The Absence of Proof

I’m back to inviting readers to submit quotations whose origins they want me to try to trace, using my book, The Yale Book of Quotations, and my more recent researches.

James A Smith asked:

“‘Absence of proof is not proof of absence.’ Attributed to William Cowper, as a retort to one who claimed God does not exist because we can’t prove his existence.”

I believe any attribution to William Cowper is anachronistic. The Yale Book of Quotations lists a similar saying under the name of Martin Rees, an English astronomer:

“Absence of evidence is not evidence of absence.”


Quoted in Project Cyclops: A Design Study of a System for Detecting Extraterrestrial Intelligent Life, rev. ed., ed. B. M. Oliver and J. Billingham (1973). An earlier version by A. R. Burn appeared in a book review by Burn in The Classical Review, June 1969: “absence of evidence is not identical with evidence of absence.”

Can any readers of this blog supply earlier versions?

Do any readers have any other quotations whose origins they would like me to attempt to trace?


Absence of evidence may be evidence of absence, depending on what the subject of the question is.

For instance, consider the Bright Pink Screaming Elephant That Lives Outside My House. Because the BPSETLOMH is something that we'd expect to create a great deal of evidence, a lack of evidence is evidence that BPSETLOMH does not exist.

If you believe that were God to exist, he would make his existence known by an abundance of clear, unequivocal evidence, then a lack of evidence is evidence that this type of God does not exist.


Right! He could
- travel around in a ball of fire and flame, bringing food to his followers, and killing those who break his laws or harm his people! And those people could capture the laws, and their amazement, using the best technology of the time: pen and paper! If that doesn't work...
- He could send a human version of Himself around to teach us about Him! And if that doesn't work, because we kill this Teacher, then...
- He could become silent, and subtle, helping those in need quietly, and teaching some of us to help each other.

Jim N

I remember reading that in a hard boiled detective story. It was either in Raymond Chandler's The Big Sleep or it was in a short story in an out-of-print anthology called The Hardboiled Detective.


Could you explain where the phrase "In the clutch" came from? As in, the baseball player hit the winning home run, he really came through in the clutch.

Garson O'Toole

Researcher Stephen Goranson located and shared the following relevant citation on this topic in June 2010. The book scans are in the Google Books database and I have not examined the work on paper. It looks ok.

The Glacialists' Magazine v. 3 pt. 3 Dec. 1895, "On the Occurrence of Scandinavian Boulders in England" by Thomas Sheppard, p. 132 :

Even if no moraine existed, it does not follow that there was no Ice-sheet: it has been remarked by Mr. Dugald Bell that "absence of evidence is not evidence of absence."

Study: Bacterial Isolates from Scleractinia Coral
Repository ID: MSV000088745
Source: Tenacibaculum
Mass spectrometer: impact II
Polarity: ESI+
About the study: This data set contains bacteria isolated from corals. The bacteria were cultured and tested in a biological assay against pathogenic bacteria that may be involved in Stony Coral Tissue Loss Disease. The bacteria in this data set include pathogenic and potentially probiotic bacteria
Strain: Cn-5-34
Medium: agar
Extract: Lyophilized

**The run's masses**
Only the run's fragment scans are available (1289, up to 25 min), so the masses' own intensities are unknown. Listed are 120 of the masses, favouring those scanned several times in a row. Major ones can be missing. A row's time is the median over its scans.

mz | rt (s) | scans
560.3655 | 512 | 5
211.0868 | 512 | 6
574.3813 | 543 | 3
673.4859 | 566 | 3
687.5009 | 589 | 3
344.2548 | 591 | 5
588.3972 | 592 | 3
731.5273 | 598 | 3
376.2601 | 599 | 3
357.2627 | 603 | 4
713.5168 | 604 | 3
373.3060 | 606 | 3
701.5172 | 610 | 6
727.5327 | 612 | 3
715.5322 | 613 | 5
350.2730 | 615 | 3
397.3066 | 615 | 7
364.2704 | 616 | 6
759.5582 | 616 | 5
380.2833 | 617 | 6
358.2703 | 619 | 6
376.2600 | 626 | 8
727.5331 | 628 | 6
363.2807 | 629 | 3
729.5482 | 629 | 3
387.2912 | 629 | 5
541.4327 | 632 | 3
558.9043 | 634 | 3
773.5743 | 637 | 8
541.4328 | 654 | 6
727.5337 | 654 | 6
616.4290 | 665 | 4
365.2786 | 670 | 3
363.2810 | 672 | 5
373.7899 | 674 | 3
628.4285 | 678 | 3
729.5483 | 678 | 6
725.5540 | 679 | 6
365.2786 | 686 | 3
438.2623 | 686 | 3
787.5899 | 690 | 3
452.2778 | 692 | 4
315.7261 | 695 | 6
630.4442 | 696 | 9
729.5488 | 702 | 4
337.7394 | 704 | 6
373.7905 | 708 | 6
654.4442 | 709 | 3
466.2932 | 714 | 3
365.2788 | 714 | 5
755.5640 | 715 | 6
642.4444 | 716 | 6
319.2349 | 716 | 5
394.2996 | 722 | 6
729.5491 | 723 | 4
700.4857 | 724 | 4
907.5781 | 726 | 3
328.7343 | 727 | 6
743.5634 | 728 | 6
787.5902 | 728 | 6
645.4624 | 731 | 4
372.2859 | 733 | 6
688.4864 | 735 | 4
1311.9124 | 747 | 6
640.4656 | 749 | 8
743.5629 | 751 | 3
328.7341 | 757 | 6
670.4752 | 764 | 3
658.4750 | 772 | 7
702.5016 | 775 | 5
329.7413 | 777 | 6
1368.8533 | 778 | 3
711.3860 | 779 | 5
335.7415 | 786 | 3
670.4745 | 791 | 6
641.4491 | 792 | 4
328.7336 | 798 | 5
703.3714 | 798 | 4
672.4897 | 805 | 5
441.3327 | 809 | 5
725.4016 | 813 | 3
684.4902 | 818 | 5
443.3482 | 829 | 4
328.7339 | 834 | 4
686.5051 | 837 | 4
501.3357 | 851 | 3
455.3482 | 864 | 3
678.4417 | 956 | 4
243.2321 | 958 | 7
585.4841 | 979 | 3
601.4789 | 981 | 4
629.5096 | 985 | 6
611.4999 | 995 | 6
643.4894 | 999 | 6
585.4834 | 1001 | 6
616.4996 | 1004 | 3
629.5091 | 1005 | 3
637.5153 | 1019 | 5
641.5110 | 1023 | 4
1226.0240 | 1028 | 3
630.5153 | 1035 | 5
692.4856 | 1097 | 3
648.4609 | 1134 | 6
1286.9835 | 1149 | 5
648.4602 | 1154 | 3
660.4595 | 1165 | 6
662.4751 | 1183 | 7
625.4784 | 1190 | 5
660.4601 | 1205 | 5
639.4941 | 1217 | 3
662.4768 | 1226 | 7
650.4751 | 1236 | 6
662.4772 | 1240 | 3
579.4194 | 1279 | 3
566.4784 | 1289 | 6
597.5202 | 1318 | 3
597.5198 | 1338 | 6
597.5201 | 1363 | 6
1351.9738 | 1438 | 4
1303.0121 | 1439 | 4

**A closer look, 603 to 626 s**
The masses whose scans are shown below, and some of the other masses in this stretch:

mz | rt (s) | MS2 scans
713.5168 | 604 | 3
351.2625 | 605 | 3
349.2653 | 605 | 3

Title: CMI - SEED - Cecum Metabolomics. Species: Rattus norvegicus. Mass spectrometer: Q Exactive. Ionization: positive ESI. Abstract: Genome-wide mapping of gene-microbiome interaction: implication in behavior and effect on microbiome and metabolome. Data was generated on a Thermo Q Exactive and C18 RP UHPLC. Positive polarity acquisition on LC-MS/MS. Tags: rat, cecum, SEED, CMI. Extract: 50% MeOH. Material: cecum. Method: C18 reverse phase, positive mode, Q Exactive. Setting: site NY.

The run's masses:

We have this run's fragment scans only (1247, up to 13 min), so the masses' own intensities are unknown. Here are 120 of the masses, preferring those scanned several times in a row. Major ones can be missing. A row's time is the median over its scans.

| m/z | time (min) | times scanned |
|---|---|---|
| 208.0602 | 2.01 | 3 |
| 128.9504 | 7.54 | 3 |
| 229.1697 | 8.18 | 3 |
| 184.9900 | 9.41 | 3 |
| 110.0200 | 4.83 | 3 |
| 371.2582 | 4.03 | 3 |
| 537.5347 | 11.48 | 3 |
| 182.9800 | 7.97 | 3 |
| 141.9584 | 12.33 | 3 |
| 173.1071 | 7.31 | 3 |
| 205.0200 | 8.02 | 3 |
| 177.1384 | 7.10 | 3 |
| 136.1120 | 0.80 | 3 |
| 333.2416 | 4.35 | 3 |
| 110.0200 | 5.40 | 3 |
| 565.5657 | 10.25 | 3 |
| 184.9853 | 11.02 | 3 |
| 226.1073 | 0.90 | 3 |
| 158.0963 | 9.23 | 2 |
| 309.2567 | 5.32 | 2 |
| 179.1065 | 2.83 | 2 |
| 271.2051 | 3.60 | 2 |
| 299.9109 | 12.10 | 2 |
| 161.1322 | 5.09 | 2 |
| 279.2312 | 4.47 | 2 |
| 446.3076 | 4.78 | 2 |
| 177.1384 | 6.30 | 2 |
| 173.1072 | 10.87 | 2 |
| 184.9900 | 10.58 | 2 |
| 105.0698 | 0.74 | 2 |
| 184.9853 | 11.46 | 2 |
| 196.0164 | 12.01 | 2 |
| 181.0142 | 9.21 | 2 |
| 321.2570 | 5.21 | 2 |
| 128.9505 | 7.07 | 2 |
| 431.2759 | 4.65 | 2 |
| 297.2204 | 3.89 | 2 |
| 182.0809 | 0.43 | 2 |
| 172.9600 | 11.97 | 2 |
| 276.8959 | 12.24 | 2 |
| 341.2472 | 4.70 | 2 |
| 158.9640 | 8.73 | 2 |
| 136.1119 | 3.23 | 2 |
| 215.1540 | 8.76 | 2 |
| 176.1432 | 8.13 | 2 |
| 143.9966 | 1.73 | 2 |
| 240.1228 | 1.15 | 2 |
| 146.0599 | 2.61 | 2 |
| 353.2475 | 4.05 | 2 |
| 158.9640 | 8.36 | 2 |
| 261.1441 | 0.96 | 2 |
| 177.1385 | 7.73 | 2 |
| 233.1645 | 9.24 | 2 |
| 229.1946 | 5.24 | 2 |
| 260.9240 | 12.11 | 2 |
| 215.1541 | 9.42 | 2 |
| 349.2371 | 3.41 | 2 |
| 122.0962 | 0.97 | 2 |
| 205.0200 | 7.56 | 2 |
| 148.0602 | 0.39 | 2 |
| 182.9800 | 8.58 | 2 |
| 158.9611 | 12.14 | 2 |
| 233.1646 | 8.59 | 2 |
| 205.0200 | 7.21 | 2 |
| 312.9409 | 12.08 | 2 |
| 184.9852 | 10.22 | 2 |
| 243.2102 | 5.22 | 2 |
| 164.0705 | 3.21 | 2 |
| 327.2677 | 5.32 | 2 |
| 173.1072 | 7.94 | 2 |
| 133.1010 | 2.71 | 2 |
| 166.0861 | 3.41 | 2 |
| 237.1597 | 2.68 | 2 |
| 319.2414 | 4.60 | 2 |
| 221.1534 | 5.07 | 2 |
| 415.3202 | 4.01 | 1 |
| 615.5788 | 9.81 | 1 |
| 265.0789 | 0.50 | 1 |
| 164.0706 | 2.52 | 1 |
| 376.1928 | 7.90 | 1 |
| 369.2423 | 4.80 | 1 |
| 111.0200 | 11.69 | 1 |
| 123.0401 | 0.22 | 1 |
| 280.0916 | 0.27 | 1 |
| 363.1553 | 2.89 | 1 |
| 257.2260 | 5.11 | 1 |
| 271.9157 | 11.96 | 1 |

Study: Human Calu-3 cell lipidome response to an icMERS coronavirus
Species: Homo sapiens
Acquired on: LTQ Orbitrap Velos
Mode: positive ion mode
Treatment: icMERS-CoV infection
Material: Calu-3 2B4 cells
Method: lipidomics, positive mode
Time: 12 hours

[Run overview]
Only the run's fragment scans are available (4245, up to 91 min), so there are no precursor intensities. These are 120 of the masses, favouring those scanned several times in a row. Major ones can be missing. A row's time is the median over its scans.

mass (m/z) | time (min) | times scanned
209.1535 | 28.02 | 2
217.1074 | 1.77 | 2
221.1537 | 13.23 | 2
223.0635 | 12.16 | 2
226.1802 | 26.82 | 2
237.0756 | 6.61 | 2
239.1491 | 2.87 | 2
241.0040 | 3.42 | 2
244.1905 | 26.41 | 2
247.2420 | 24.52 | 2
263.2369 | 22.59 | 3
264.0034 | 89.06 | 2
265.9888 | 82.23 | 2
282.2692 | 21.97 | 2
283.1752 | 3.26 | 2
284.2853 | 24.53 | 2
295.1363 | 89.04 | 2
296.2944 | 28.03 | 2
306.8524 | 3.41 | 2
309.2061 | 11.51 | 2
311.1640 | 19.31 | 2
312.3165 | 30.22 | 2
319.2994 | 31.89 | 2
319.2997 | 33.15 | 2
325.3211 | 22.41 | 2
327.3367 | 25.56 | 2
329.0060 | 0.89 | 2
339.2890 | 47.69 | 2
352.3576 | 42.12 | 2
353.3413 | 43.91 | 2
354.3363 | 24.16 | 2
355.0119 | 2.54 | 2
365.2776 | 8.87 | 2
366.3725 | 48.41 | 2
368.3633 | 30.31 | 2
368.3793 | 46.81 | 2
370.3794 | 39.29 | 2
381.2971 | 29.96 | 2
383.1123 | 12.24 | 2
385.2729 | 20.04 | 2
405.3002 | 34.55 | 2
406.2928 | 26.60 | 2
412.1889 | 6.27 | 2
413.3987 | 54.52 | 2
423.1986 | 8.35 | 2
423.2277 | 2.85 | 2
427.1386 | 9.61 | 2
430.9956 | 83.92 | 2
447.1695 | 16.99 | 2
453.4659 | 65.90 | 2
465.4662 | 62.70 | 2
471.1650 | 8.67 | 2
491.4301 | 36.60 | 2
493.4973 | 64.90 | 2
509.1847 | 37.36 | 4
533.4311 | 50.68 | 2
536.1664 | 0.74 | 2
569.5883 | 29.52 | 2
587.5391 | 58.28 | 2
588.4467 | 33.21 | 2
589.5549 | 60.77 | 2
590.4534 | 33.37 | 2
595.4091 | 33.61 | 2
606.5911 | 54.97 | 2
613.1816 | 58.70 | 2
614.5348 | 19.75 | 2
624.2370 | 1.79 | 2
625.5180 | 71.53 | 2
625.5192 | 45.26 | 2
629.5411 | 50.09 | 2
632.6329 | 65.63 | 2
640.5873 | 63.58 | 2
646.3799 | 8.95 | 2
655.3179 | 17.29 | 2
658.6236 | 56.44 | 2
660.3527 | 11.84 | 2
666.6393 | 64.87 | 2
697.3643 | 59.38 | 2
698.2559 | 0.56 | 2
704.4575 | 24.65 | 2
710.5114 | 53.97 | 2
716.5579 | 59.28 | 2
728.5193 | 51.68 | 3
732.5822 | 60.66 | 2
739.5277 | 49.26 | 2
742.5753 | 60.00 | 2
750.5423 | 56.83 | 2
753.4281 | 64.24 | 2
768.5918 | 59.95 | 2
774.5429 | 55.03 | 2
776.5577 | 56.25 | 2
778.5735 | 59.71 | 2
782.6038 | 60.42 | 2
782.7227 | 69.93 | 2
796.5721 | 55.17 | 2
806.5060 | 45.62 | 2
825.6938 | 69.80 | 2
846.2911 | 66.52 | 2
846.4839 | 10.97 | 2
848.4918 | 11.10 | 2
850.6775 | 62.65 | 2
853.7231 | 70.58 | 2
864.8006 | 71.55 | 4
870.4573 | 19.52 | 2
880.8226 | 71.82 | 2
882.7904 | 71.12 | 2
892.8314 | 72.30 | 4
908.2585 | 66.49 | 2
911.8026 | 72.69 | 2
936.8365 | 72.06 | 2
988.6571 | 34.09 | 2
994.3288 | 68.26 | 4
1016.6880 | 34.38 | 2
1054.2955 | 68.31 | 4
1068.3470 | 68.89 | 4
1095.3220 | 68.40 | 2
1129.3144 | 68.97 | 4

Eric M. Jones.

"You can take the boy out of the country but can't take the country out of the boy...." whatever this clever turn of phrase is called. Of course, just because it is catchy doesn't mean it's correct.

It is certainly true that an exhaustive search guarantees that “Absence of evidence IS indeed evidence of absence.” This has been used in math to "solve" for example, the Four Color Problem.

So "A of B isn't B of A" is pretty common in language. As regards "absence..." Here's one (I can see Fred frowning now!)

The ethics of the Hindus--Susil Kumar Maitra - 1925 ( I hope)
" is not the consciousness of the absence of evil but the absence of the consciousness ... "

(I suspect that the British ignored everything the Indians wrote for the two-hundred years of their occupation. Google seems to be on it now....).

ps: Hey Mike Pone: I have a one word proof of the nonexistence of a benevolent God--Neurofibromatosis. By the way...There were no first person writings about Jesus.



'I have a one word proof of the nonexistence of a benevolent God–Neurofibromatosis.'

That would be an example of 'the problem of evil'. ( Enough has been written on this over the millennia to fill libraries. Let's not try to recapitulate it all here.

Garson O'Toole

Here is an entertaining citation on this general theme. It appeared in a book by the mathematician Augustus De Morgan who is famous for De Morgan's laws. The words do not follow the precise template of a chiasmus and that impairs its quotability. But De Morgan is one of the most well-known logicians and that raises its noteworthiness:

Syllabus of a Proposed System of Logic (1860), Page 45. (Google Books full view)
Failure of proof is not proof of the contrary.

Steve Tylock


Couldn't find a better way to answer - you asked for other quotations to trace.

And my quote memory is bad, but the gist is that a prophet has no respect at home, but is widely accepted in foreign lands. I believe it may be biblical, but am not certain.

It has application in business - I'm Steve Tylock, local son in the Rochester NY area, but outside of here, I'm Steve Tylock, Author and LinkedIn expert...

Steven Tylock
The LinkedIn Personal Trainer


This is called in philosophy as "argumentum ad ignoramum" (argument of ignorance), and has been known since the Scholasticists in 12th century.

The concept "abscence of evidence is not evidence of abscence" is very close to Eastern philiosophical concept of "mu".

James A Smith

Dear Mr. Shapiro:

Thanks for looking into this one.

James A. Smith


But the `absence' of ultimate proof is the certain proof of the absense. You may want to look up Robyn Ann Goldstein on line. There is an image she patented that communicates just that principle of Mathematics (plural) which goes back to ancient Chinese times.